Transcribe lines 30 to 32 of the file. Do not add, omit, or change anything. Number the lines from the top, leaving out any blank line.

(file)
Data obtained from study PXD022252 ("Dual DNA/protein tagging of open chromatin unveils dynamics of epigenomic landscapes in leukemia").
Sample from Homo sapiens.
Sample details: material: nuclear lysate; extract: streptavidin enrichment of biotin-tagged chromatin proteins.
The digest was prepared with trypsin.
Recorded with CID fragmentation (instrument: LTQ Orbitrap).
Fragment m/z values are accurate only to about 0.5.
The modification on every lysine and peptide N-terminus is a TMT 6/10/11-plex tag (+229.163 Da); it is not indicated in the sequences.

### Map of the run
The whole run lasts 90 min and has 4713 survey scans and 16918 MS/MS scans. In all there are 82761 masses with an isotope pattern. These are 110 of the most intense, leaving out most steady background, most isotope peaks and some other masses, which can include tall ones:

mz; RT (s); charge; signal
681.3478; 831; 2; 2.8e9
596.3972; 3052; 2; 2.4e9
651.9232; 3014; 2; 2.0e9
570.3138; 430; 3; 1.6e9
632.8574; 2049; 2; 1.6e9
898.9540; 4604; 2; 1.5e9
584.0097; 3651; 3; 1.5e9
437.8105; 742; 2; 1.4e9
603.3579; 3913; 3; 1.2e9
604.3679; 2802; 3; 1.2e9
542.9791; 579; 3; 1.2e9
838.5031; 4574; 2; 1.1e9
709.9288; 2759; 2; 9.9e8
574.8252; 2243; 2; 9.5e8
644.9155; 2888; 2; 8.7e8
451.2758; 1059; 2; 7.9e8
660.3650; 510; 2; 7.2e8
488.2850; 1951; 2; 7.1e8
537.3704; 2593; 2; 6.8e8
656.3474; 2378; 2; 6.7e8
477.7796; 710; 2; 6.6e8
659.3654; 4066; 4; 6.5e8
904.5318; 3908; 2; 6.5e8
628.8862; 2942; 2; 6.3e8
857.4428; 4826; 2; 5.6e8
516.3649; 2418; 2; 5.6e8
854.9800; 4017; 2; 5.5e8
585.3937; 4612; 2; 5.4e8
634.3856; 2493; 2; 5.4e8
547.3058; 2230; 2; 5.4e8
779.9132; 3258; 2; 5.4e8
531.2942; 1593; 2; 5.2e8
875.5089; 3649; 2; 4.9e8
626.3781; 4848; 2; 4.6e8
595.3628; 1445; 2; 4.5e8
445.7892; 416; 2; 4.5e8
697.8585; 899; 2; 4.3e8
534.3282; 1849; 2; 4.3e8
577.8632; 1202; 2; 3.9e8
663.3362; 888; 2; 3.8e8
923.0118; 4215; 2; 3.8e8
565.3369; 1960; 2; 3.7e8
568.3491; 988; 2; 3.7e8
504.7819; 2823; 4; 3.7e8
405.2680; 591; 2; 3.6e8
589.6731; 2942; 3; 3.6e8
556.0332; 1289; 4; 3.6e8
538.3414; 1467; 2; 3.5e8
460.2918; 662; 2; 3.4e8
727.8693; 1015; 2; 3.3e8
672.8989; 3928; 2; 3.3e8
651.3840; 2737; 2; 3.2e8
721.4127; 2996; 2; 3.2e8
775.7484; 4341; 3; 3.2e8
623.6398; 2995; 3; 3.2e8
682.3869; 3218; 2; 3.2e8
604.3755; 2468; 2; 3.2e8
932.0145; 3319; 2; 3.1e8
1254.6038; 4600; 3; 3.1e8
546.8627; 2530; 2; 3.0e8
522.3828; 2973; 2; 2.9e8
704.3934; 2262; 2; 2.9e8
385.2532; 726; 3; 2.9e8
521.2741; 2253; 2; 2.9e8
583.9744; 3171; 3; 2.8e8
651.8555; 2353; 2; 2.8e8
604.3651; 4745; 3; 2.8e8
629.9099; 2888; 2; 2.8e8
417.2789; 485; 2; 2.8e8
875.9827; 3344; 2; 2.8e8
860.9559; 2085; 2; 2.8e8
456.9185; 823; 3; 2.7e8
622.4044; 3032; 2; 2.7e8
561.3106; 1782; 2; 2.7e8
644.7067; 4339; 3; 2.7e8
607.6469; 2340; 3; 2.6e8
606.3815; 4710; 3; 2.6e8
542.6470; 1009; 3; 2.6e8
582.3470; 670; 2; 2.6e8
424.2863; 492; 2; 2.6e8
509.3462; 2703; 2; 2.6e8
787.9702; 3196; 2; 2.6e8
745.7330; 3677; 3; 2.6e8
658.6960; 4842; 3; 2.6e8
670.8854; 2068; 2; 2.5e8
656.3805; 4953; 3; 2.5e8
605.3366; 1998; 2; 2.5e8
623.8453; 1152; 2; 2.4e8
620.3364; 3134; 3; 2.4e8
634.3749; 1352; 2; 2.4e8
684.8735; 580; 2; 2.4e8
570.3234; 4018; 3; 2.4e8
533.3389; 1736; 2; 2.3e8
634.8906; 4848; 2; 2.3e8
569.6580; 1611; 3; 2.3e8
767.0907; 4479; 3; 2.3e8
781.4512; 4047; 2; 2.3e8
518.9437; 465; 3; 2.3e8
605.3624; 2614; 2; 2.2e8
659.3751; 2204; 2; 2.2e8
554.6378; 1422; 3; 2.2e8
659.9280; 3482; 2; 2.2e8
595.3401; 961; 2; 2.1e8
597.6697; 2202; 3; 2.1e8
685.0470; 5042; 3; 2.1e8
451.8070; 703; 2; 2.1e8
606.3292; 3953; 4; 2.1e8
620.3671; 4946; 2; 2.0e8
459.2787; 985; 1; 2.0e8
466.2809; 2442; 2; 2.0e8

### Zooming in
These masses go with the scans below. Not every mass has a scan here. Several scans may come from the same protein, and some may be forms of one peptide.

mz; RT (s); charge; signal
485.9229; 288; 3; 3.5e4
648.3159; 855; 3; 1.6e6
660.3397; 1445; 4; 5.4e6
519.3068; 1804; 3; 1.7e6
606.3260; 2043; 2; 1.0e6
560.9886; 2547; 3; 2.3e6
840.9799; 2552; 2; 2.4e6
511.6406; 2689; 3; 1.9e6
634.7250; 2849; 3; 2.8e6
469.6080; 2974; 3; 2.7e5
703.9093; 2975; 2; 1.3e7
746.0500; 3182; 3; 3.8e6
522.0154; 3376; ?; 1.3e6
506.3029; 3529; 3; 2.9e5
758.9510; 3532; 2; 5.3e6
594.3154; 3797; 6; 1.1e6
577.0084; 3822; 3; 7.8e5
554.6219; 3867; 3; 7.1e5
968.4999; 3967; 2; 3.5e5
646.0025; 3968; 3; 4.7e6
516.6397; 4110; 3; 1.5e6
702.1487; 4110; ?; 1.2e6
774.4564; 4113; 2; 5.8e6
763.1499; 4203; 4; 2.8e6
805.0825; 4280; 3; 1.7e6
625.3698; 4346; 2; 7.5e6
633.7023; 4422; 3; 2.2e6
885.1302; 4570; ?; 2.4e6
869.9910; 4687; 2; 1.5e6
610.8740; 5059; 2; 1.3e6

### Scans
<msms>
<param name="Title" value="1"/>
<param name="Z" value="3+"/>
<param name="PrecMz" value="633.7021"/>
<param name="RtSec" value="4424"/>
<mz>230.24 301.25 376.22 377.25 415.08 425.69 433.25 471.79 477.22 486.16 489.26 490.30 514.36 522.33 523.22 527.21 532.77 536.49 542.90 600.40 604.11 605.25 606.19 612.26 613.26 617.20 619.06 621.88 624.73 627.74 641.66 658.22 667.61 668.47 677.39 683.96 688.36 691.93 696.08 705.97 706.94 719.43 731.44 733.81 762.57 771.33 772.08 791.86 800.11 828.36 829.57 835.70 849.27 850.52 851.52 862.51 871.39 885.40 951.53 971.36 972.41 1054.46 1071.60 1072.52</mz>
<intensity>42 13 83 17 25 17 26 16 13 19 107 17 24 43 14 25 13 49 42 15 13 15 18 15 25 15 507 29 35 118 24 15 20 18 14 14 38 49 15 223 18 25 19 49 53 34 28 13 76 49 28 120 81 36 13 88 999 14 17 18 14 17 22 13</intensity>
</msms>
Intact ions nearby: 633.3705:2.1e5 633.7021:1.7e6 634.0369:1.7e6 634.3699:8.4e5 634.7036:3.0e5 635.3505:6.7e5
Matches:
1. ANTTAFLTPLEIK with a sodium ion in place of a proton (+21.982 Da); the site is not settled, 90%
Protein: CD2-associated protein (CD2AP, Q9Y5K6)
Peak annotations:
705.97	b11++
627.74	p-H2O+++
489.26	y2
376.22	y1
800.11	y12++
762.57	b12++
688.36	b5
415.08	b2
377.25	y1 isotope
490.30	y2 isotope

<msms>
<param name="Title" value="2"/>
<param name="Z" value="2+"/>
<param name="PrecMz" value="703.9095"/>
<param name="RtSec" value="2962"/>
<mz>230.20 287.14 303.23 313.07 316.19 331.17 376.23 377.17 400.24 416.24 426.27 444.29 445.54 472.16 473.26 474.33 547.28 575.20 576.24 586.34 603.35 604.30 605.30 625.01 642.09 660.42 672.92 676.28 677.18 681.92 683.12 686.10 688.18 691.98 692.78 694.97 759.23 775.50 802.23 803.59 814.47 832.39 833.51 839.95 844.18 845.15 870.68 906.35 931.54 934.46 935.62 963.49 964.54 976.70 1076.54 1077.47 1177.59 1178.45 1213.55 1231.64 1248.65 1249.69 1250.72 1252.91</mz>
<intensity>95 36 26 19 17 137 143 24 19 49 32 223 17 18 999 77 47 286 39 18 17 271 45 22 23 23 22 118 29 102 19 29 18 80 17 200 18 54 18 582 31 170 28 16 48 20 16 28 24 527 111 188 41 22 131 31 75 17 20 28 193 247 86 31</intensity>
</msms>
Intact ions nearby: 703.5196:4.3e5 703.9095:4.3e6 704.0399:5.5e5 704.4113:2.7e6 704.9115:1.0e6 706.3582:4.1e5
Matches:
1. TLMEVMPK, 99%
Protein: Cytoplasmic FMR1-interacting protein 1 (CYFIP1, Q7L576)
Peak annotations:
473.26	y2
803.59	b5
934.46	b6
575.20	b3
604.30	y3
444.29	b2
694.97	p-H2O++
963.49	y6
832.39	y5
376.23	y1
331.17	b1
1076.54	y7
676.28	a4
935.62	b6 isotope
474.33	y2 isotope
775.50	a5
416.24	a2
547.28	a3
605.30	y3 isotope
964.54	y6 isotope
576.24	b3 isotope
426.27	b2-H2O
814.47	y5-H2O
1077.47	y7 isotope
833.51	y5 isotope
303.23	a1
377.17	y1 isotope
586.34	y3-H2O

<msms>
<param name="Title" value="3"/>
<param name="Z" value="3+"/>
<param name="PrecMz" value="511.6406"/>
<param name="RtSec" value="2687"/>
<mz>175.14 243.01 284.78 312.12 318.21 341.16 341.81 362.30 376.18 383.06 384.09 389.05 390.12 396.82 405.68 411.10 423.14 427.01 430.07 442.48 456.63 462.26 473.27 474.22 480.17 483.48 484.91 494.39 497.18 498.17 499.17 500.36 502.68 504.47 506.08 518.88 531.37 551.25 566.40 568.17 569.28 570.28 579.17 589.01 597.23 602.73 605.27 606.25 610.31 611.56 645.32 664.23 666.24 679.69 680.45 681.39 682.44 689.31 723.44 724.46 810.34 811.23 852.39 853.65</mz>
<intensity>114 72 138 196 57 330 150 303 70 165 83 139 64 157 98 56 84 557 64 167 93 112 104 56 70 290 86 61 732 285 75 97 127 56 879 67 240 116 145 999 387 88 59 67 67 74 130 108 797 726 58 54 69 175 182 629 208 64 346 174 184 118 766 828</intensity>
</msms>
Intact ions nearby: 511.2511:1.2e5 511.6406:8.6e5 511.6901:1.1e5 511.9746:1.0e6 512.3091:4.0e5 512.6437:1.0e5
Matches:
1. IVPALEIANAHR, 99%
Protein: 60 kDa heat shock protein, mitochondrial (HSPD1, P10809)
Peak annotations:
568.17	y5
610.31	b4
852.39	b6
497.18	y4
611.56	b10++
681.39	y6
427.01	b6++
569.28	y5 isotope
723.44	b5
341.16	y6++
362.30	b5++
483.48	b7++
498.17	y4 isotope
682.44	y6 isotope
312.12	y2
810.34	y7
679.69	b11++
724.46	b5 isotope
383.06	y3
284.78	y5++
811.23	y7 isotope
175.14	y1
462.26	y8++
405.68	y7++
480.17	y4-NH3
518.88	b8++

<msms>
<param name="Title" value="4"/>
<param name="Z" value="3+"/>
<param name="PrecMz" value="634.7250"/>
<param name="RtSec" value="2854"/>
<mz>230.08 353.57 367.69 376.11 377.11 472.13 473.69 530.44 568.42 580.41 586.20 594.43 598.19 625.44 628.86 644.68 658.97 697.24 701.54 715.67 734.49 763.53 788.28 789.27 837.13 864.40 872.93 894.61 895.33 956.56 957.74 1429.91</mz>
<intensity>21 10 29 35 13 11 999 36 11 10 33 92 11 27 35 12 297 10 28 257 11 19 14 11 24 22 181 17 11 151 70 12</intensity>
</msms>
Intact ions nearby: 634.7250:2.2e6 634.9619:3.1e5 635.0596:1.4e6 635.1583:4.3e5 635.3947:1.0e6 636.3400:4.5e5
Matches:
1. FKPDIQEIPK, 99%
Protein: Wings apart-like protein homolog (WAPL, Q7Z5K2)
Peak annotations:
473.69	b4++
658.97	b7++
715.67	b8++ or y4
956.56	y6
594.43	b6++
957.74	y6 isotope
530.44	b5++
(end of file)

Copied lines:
656.3474; 2378; 2; 6.7e8
477.7796; 710; 2; 6.6e8
659.3654; 4066; 4; 6.5e8